|Description||Vitamin A is a fat-soluble vitamin stored mainly in the liver.
Dietary Reference Values express the requirement for vitamin A in terms of retinol equivalents.
|Function/ Used for||Vital for maintaining good eyesight, particularly for the normal function of the retina and visual adaptation to darkness, and healthy skin. It is also important for growth in children.
Vitamin A helps metabolise iron, maintain healthy mucous membrane, immune function and cell specialisation.
EU NRV: 800µg
Chief Medical Officer recommendations are that all children aged six months to five years should take a daily supplement containing vitamins A, C and D.
UK average daily intake
Requirements vary depending on age and gender. The UK National Diet and Nutrition Survey lists up-to-date intake requirements and average intakes.1
|As a supplement||Not generally available as a single supplement. Commonly available as part of a multivitamin and mineral formula.
Different multivitamin and minerals products will vary in the percentage NRVs they include. People should always check the label for information about a specific product.
|Found in (dietary sources)||The richest natural sources are fish liver oils. It is also very concentrated in animal liver. Other sources include oily fish, egg yolk, fortified margarine, butter and full fat milk.|
|Deficiency||Vitamin A deficiency is prevalent in young children in developing countries and is associated with general malnutrition in these countries.2,3
In the UK, deficiency is relatively rare (especially in adults). Deficiency symptoms include an increased susceptibility to infections, scaly skin, flaking scalp, brittle, dull hair; poor eyesight and night vision, loss of appetite.2,3
|Precautions and contraindications||Just before, or during the first three months of pregnancy, women are advised by the Department of Health that they should not eat liver, or take vitamin A supplements which contain more than the 800µg NRV unless under medical supervision. As vitamin A (retinol) is teratogenic, it may induce developmental abnormalities in a foetus if taken in high amounts just before, or during the first three months of pregnancy. However, too little vitamin A in pregnancy can also cause problems.3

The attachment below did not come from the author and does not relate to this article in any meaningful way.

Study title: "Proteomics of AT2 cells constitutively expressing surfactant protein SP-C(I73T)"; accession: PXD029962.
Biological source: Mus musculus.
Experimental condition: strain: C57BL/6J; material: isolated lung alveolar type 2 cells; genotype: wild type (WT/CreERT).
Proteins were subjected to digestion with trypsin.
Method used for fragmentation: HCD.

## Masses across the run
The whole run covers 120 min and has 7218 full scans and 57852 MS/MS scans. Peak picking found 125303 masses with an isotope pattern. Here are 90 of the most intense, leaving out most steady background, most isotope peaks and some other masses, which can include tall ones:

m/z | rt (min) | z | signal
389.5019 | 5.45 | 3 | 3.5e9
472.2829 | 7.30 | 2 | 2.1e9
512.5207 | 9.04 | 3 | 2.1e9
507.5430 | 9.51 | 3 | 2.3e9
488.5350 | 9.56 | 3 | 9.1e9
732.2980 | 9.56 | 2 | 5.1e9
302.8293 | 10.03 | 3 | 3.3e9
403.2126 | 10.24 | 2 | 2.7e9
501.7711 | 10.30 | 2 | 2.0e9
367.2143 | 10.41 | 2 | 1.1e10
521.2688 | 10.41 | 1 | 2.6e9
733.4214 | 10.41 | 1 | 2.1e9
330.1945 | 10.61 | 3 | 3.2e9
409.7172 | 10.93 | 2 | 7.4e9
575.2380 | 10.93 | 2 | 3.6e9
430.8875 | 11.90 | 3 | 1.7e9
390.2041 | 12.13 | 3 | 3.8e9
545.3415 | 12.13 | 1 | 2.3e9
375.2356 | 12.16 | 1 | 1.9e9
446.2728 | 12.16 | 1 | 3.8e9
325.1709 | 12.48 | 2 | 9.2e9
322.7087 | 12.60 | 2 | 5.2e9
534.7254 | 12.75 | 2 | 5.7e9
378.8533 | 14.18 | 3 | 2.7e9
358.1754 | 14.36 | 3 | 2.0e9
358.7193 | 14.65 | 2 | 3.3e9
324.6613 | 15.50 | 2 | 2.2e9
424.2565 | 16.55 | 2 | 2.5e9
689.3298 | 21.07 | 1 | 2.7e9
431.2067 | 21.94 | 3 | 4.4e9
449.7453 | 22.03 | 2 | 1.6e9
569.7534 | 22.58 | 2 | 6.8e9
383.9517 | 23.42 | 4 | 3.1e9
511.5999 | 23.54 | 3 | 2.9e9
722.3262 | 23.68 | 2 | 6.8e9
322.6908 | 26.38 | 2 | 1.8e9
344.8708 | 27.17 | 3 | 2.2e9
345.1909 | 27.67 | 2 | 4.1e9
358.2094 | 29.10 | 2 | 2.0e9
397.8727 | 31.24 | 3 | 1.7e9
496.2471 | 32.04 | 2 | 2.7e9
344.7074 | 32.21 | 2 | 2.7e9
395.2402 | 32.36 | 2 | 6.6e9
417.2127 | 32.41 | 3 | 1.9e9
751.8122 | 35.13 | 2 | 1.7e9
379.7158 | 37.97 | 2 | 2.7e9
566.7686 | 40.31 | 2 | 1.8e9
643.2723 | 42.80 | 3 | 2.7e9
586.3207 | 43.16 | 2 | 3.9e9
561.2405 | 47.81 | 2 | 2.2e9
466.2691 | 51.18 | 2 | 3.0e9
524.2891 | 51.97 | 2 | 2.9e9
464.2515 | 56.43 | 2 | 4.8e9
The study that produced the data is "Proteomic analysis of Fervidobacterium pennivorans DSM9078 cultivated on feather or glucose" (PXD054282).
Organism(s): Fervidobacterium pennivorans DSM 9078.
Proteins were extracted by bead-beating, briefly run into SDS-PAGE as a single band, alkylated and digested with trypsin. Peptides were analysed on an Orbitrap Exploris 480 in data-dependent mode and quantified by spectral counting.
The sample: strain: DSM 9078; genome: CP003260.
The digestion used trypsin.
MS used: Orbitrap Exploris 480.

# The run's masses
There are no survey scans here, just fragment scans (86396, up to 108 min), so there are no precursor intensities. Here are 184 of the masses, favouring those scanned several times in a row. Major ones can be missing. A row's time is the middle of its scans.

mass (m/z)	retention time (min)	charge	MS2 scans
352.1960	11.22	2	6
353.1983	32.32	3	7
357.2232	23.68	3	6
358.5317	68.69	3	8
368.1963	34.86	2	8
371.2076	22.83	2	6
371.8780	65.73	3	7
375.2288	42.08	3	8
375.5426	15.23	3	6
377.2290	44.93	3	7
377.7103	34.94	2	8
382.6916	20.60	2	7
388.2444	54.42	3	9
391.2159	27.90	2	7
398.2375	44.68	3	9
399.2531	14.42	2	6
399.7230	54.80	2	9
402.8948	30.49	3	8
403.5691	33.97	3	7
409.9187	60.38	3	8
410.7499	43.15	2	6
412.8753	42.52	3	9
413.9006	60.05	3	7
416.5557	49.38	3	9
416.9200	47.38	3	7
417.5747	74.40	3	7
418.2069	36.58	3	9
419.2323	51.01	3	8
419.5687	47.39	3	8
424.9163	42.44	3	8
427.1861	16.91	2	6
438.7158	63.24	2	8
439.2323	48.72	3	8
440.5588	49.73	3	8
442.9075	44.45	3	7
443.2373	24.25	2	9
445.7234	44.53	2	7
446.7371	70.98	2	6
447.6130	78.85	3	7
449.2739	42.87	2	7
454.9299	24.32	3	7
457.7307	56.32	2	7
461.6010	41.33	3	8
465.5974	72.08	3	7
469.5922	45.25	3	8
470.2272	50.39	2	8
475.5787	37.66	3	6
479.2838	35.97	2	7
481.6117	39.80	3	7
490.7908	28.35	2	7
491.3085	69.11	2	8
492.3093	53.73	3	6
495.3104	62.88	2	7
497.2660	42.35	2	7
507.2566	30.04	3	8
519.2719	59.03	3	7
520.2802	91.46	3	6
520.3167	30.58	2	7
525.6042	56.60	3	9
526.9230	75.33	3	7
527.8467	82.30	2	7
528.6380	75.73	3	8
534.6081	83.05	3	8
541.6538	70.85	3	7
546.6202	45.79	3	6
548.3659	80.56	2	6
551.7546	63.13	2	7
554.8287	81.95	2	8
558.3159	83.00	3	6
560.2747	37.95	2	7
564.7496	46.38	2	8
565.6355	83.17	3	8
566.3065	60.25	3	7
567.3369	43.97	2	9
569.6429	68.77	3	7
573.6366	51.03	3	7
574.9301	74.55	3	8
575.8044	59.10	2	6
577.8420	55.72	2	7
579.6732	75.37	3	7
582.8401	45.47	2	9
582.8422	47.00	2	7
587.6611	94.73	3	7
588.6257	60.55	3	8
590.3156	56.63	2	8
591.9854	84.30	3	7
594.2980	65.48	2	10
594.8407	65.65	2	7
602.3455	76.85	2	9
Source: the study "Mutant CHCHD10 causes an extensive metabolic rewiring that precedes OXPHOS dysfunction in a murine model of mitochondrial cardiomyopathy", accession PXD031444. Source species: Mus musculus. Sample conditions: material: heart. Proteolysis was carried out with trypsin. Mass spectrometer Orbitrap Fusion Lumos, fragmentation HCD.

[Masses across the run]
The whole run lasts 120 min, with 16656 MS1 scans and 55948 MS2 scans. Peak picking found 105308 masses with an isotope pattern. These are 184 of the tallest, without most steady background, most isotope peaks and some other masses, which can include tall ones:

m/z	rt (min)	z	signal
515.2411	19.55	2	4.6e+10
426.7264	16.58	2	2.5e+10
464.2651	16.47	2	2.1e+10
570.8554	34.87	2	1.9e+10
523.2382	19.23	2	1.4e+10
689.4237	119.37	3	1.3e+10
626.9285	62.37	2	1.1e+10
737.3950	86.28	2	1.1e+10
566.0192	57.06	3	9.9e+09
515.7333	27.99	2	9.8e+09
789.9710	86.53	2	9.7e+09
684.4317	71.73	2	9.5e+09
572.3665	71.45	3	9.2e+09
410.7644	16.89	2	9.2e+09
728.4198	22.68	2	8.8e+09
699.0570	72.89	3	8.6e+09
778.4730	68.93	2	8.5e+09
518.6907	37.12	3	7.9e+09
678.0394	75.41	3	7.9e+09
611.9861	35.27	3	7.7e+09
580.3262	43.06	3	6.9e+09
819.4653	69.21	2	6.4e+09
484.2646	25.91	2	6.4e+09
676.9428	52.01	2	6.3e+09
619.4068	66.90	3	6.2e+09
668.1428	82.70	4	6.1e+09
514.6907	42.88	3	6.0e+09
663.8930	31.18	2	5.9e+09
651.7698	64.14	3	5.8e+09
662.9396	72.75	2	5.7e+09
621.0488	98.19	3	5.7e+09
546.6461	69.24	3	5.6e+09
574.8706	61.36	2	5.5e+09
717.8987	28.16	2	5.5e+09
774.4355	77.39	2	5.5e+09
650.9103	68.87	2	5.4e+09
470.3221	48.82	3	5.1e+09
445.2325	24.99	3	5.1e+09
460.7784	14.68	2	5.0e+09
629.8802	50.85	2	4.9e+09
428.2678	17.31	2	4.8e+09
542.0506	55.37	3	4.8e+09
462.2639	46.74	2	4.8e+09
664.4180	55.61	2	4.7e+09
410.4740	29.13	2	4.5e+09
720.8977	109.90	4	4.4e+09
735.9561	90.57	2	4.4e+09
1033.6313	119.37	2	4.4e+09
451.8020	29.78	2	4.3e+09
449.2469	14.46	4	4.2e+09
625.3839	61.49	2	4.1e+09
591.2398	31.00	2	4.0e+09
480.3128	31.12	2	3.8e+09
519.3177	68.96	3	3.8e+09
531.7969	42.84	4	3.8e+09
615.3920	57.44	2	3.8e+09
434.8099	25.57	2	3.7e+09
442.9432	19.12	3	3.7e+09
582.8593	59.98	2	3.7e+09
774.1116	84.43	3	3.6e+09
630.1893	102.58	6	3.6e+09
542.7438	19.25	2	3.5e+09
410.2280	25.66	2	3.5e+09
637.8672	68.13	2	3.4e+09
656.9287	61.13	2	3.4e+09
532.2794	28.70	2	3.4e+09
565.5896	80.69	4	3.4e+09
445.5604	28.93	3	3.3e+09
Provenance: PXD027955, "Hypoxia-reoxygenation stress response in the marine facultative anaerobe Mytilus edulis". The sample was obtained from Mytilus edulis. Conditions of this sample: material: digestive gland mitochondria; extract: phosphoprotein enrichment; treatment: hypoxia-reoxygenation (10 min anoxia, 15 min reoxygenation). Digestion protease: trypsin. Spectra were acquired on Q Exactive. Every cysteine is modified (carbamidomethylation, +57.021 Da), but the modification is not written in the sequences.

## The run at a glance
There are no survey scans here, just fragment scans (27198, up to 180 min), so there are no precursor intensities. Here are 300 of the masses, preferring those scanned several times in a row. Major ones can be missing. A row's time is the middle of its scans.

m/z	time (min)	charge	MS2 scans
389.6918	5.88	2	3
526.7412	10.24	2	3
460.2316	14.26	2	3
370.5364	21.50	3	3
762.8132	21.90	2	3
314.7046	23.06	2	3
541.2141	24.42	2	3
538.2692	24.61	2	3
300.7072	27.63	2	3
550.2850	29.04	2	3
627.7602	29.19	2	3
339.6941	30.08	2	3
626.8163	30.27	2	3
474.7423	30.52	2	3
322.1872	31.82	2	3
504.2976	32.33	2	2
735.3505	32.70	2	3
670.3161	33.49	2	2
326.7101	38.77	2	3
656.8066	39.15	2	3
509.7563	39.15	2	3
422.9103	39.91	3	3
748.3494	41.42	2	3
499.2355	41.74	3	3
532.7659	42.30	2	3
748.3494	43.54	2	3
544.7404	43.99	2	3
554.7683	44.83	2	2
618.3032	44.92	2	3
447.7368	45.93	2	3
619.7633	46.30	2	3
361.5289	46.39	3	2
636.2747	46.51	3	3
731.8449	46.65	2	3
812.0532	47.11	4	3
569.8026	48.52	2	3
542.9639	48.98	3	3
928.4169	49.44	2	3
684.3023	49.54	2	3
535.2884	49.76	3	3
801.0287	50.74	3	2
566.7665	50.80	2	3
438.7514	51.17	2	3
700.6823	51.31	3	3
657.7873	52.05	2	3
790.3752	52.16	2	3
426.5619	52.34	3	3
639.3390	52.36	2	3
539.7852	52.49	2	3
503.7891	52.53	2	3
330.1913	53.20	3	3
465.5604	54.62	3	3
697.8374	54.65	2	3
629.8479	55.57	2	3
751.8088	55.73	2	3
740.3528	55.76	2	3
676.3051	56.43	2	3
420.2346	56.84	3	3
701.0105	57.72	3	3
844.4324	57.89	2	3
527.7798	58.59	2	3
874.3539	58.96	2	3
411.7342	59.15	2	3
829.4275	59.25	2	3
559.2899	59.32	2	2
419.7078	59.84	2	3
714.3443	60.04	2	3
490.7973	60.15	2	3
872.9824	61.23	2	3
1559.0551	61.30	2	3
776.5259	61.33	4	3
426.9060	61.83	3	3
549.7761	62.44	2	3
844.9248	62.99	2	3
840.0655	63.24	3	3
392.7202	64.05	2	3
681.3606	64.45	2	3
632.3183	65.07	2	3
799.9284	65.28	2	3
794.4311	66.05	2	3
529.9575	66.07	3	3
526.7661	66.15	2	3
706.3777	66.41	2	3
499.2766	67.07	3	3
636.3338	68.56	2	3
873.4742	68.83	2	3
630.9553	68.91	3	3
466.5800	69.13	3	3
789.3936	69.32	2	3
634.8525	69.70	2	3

Safe Upper Level: 1500µg/day2
|Use in pregnancy and breastfeeding||The Department of Health recommends that women who are (or may become) pregnant should not take dietary supplements that contain vitamin A (including fish liver oil), except on the advice of a doctor or antenatal clinic, and should also avoid eating liver and products containing liver (e.g. liver pate and liver sausage).4|
|Interactions e.g. with other medications||People taking anticoagulants, retinoids, or statins should seek medical advice before taking Vitamin A.
The weight-loss drug orlistat and cholesterol-reducing drugs may reduce the absorption of vitamin A and other fat-soluble vitamins (D, E, K).3,5
|Adverse effects||Acute toxicity may be induced by single doses of 300mg retinol in adults, 60 mg retinol in children or 30 mg retinol in infants. Signs and symptoms are usually temporary (usually occurring about 6 hours after ingestion of acute dose and disappearing after 36 hours) and include severe headache (due to raised intracranial pressure), sore mouth, bleeding gums, dizziness, vomiting, blurred vision, irritability and (in infants) bulging of the fontanelle.
Signs of chronic toxicity may appear when daily intake is >15mg retinol in adults and 6 mg in infants and young children. Signs may include dryness of the skin, dermatitis, skin rash, skin scaliness, disturbed hair growth, bone and joint pain, headache, fatigue, irritability, insomnia, anorexia, nausea, vomiting, diarrhoea, and weight loss.2
3. Mason, P. Dietary Supplements. Pharmaceutical Press, London, 2001.
4. NHS website. Foods to avoid in pregnancy. http://www.nhs.uk/conditions/pregnancy-and-baby/pages/foods-to-avoid-pregnant.aspx#vitamin
5. Gaby, A. R. A-Z Guide to Drug-Herb-Vitamin Interactions. HealthNotes 2006.